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The Hidden Toll of Overdose in Canada

August 31st is International Overdose Awareness Day, and this year’s theme recognizes the unseen grief and loss of the people who are left behind.

Losing someone we love is one of the hardest things we go through in life. While nothing takes away the pain, sharing the experience of loss with others can go a long way toward helping us heal. But every year, thousands of Canadians who lose a loved one to an overdose are denied this comfort because of the fear, stigma, and blame that swirl around drug use. This year’s International Overdose Awareness Day is bringing this issue into the light and acknowledging the people whose suffering goes unseen.

The overdose crisis in Canada

Worldwide, opioids account for the majority of drug overdose deaths (69%). In Canada, between January 2016 and June 2022, there were a total of 34,442 deaths by apparent opioid toxicity—a number greater than all other major causes of accidental death combined. That’s an average of 17 Canadians lost to an overdose every day. And every individual loss creates a ripple effect that touches many more people whose lives will never be the same, including family, friends, community members, first responders, and healthcare providers.

It’s an issue that Abby Gardiner understands all too well. As a Therapist, Addiction and Mental Health for Homewood Community Addiction Services (CADS), Gardiner has seen the far-reaching effects of the opioid crisis on those who care for and love the people who overdose. CADS provides community outpatient addiction and mental health treatment services in Guelph and Wellington County, Ontario, as well as support to individuals who have been impacted by someone else’s substance use.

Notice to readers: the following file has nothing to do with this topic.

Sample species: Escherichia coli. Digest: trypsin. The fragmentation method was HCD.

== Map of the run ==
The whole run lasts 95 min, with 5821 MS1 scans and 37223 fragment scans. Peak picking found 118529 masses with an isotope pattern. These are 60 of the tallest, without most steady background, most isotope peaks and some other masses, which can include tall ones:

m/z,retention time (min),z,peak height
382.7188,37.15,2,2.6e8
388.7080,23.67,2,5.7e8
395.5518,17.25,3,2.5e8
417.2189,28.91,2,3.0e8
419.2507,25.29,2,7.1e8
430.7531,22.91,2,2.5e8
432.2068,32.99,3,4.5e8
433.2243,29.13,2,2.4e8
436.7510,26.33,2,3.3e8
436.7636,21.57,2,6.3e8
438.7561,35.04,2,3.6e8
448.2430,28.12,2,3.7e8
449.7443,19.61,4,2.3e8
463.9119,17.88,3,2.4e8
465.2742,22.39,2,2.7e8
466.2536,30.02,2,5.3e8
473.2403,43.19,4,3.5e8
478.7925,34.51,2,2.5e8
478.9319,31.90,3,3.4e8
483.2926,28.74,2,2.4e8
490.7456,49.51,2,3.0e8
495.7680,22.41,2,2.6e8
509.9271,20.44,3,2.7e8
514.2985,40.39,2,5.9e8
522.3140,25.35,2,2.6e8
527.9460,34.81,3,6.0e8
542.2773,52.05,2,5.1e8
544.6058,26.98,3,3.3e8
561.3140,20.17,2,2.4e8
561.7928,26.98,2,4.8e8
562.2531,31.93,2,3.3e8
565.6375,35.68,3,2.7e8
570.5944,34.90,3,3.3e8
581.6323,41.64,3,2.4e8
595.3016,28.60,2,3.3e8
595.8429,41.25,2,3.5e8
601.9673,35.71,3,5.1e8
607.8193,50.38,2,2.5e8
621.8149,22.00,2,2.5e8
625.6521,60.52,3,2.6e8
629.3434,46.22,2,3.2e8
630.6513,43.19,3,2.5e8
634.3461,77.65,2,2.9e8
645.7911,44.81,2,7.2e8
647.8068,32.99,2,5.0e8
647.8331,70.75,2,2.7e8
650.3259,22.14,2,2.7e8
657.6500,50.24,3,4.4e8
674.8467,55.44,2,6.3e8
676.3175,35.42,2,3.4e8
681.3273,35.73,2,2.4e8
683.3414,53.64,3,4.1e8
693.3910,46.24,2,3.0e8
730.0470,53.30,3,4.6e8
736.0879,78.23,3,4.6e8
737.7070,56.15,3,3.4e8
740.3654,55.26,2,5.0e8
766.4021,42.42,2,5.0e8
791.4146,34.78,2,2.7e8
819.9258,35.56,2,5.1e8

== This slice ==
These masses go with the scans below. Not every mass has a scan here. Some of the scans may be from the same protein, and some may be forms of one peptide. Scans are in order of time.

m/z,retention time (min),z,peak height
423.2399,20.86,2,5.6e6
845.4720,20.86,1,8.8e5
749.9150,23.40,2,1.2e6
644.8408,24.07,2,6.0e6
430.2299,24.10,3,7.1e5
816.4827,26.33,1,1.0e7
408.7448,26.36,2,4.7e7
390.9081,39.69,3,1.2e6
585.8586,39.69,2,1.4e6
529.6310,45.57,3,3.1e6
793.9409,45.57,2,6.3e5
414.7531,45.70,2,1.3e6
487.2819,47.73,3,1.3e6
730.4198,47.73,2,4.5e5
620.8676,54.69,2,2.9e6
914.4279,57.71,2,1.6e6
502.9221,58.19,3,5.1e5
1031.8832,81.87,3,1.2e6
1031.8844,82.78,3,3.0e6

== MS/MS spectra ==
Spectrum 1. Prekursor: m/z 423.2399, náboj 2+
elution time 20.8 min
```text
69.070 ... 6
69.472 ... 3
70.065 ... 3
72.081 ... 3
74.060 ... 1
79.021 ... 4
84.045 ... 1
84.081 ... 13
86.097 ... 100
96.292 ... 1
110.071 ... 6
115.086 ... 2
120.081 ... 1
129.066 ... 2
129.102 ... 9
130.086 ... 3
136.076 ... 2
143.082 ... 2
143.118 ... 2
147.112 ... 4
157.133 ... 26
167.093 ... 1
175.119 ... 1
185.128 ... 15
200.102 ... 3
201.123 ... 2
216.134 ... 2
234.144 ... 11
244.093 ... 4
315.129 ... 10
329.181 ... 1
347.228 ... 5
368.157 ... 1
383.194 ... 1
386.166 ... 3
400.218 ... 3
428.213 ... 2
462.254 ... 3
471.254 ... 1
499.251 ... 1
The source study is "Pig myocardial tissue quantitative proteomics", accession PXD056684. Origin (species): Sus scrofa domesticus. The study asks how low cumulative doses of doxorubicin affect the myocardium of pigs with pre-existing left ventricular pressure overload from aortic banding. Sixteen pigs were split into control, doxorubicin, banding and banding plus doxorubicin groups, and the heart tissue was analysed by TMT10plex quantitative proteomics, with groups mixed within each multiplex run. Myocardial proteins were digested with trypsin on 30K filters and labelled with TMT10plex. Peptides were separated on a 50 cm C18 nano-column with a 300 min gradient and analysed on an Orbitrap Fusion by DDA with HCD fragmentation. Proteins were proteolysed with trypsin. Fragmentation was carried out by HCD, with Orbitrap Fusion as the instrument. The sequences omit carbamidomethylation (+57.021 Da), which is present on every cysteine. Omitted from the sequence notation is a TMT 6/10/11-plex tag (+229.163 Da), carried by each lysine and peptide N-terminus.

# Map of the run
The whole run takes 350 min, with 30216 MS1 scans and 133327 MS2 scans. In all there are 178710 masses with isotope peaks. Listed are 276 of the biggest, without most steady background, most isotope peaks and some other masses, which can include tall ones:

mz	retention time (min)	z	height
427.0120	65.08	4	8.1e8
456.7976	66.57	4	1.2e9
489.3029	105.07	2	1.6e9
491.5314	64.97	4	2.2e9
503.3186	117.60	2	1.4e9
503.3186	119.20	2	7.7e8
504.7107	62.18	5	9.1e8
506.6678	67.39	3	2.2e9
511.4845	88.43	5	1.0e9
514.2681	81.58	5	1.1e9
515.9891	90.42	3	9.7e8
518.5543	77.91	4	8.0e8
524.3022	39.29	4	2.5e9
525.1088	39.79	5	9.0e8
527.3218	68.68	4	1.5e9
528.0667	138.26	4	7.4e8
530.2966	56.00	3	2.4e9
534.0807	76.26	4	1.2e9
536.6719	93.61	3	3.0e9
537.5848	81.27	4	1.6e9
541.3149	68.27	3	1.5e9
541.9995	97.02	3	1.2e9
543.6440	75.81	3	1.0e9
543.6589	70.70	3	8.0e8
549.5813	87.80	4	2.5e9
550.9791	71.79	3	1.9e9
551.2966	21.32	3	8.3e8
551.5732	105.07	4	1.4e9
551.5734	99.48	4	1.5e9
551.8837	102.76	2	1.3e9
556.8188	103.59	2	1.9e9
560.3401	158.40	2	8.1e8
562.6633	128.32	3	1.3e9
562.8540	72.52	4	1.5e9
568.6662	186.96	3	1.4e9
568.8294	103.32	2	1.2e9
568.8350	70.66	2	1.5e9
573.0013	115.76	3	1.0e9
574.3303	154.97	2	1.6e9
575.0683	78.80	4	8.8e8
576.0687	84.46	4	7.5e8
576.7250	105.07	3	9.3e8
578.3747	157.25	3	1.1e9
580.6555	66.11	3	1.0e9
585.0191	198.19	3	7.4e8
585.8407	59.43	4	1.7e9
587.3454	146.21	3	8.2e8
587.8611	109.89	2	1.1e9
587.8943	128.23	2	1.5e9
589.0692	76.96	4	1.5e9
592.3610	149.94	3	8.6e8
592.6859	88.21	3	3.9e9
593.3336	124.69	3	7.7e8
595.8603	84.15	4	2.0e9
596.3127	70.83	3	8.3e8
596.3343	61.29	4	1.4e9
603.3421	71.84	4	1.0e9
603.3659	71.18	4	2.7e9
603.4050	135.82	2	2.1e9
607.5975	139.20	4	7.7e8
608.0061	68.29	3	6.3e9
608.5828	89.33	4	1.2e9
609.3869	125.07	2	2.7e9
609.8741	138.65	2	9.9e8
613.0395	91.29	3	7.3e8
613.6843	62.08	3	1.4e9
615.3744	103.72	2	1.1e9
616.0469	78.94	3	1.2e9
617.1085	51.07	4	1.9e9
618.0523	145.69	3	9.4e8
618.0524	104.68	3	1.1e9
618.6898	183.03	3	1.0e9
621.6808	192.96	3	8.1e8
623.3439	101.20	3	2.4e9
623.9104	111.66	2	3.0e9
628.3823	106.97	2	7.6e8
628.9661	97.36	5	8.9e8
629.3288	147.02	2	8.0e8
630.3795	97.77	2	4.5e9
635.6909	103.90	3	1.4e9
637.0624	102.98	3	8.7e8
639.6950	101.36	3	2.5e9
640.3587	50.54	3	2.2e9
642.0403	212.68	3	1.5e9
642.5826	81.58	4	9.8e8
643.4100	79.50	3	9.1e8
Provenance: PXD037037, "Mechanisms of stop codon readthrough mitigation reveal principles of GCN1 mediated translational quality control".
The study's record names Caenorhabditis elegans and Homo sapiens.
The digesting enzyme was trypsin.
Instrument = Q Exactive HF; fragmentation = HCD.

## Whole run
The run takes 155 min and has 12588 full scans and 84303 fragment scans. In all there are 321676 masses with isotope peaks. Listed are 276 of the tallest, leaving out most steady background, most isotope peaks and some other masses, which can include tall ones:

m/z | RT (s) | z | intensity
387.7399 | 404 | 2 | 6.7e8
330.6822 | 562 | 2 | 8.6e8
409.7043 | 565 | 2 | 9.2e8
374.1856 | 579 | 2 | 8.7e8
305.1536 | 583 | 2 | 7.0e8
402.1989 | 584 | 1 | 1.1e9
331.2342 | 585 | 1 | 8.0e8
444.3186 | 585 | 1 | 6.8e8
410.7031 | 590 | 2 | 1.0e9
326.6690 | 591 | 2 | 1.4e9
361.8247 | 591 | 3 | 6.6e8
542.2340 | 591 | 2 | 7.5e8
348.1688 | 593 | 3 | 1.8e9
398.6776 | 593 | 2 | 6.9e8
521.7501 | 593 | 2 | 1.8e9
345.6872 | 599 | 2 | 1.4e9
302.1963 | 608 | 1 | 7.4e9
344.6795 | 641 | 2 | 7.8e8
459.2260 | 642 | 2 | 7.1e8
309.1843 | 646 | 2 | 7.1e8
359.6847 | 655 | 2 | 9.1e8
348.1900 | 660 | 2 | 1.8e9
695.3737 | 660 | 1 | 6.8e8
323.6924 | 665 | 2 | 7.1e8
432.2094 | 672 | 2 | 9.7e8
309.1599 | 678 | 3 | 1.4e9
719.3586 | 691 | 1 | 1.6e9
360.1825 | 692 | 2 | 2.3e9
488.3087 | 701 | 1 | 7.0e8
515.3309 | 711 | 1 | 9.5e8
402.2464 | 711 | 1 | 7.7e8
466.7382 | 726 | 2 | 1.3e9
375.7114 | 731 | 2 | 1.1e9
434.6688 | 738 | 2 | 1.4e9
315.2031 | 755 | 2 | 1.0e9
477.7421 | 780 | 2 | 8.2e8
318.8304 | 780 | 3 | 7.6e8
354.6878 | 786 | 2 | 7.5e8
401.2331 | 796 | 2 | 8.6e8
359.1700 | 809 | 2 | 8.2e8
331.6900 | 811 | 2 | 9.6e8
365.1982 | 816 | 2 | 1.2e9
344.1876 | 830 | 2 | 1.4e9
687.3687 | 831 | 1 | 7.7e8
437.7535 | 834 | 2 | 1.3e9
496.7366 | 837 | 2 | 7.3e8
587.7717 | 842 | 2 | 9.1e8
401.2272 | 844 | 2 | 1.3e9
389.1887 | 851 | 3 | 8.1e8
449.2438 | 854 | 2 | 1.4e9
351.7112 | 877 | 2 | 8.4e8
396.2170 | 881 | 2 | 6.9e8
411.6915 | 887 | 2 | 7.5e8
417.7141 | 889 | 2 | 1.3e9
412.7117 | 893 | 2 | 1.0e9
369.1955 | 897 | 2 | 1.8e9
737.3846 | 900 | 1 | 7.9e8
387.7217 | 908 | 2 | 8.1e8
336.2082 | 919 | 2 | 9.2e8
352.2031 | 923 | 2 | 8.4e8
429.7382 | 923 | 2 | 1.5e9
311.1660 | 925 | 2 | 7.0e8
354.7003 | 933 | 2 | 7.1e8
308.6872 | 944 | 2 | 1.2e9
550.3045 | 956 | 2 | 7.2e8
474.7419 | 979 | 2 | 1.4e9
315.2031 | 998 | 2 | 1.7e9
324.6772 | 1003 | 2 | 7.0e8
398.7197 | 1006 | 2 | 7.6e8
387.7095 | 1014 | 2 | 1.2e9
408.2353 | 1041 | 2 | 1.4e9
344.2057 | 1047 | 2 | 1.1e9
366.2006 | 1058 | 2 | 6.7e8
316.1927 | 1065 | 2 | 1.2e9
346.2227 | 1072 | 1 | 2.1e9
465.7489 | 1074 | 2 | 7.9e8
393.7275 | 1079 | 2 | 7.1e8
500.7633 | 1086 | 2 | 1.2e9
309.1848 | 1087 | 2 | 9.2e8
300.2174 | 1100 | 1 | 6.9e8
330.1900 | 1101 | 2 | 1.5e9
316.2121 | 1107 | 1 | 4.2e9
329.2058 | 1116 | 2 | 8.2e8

“We’re seeing so many families, friends, and communities that are experiencing the grief and loss that’s resulting from a contaminated and toxic drug supply,” said Gardiner. “In Guelph alone, we have seen 12 accidental deaths from opioids in the past six months.”

The impact of stigma and fear

When we ignore the issue of overdose or assign blame to it, it doesn’t make it go away. In fact, it can make it worse by negatively affecting both the experiences and outcomes of the people at risk and those who love and care for them. 

“Our fear and our unconscious biases influence our thinking, and that leads to an ‘othering’ mentality, a ‘not me’ mentality,” Gardiner explained. “But that judgment and stigma are primary barriers to accessing help. It stops people reaching out because they feel shame. And these issues impact more than just that one individual. They impact everyone who loves them and cares about them.”

This even extends to the unseen healthcare workers and first responders who care for people who need mental health and addiction treatment. 

“Stigma takes a toll on healthcare providers,” Gardiner said. “We witness the lack of compassion and kindness every day, and it can be exhausting. There’s a different level of grief that can be experienced when we, as service providers, lose clients to drug or alcohol poisoning.”

The experience of this type of grief among healthcare providers is called moral injury or moral distress, and it can lead to depression, anxiety, and post-traumatic stress disorder (PTSD) for healthcare professionals. One-quarter of Canadian healthcare workers have actually considered leaving their profession due to moral distress, and an equal number meet the criteria for PTSD. (Learn more about the impact of moral injury on healthcare providers in this blog post.)

Break the stigma, change the outcomes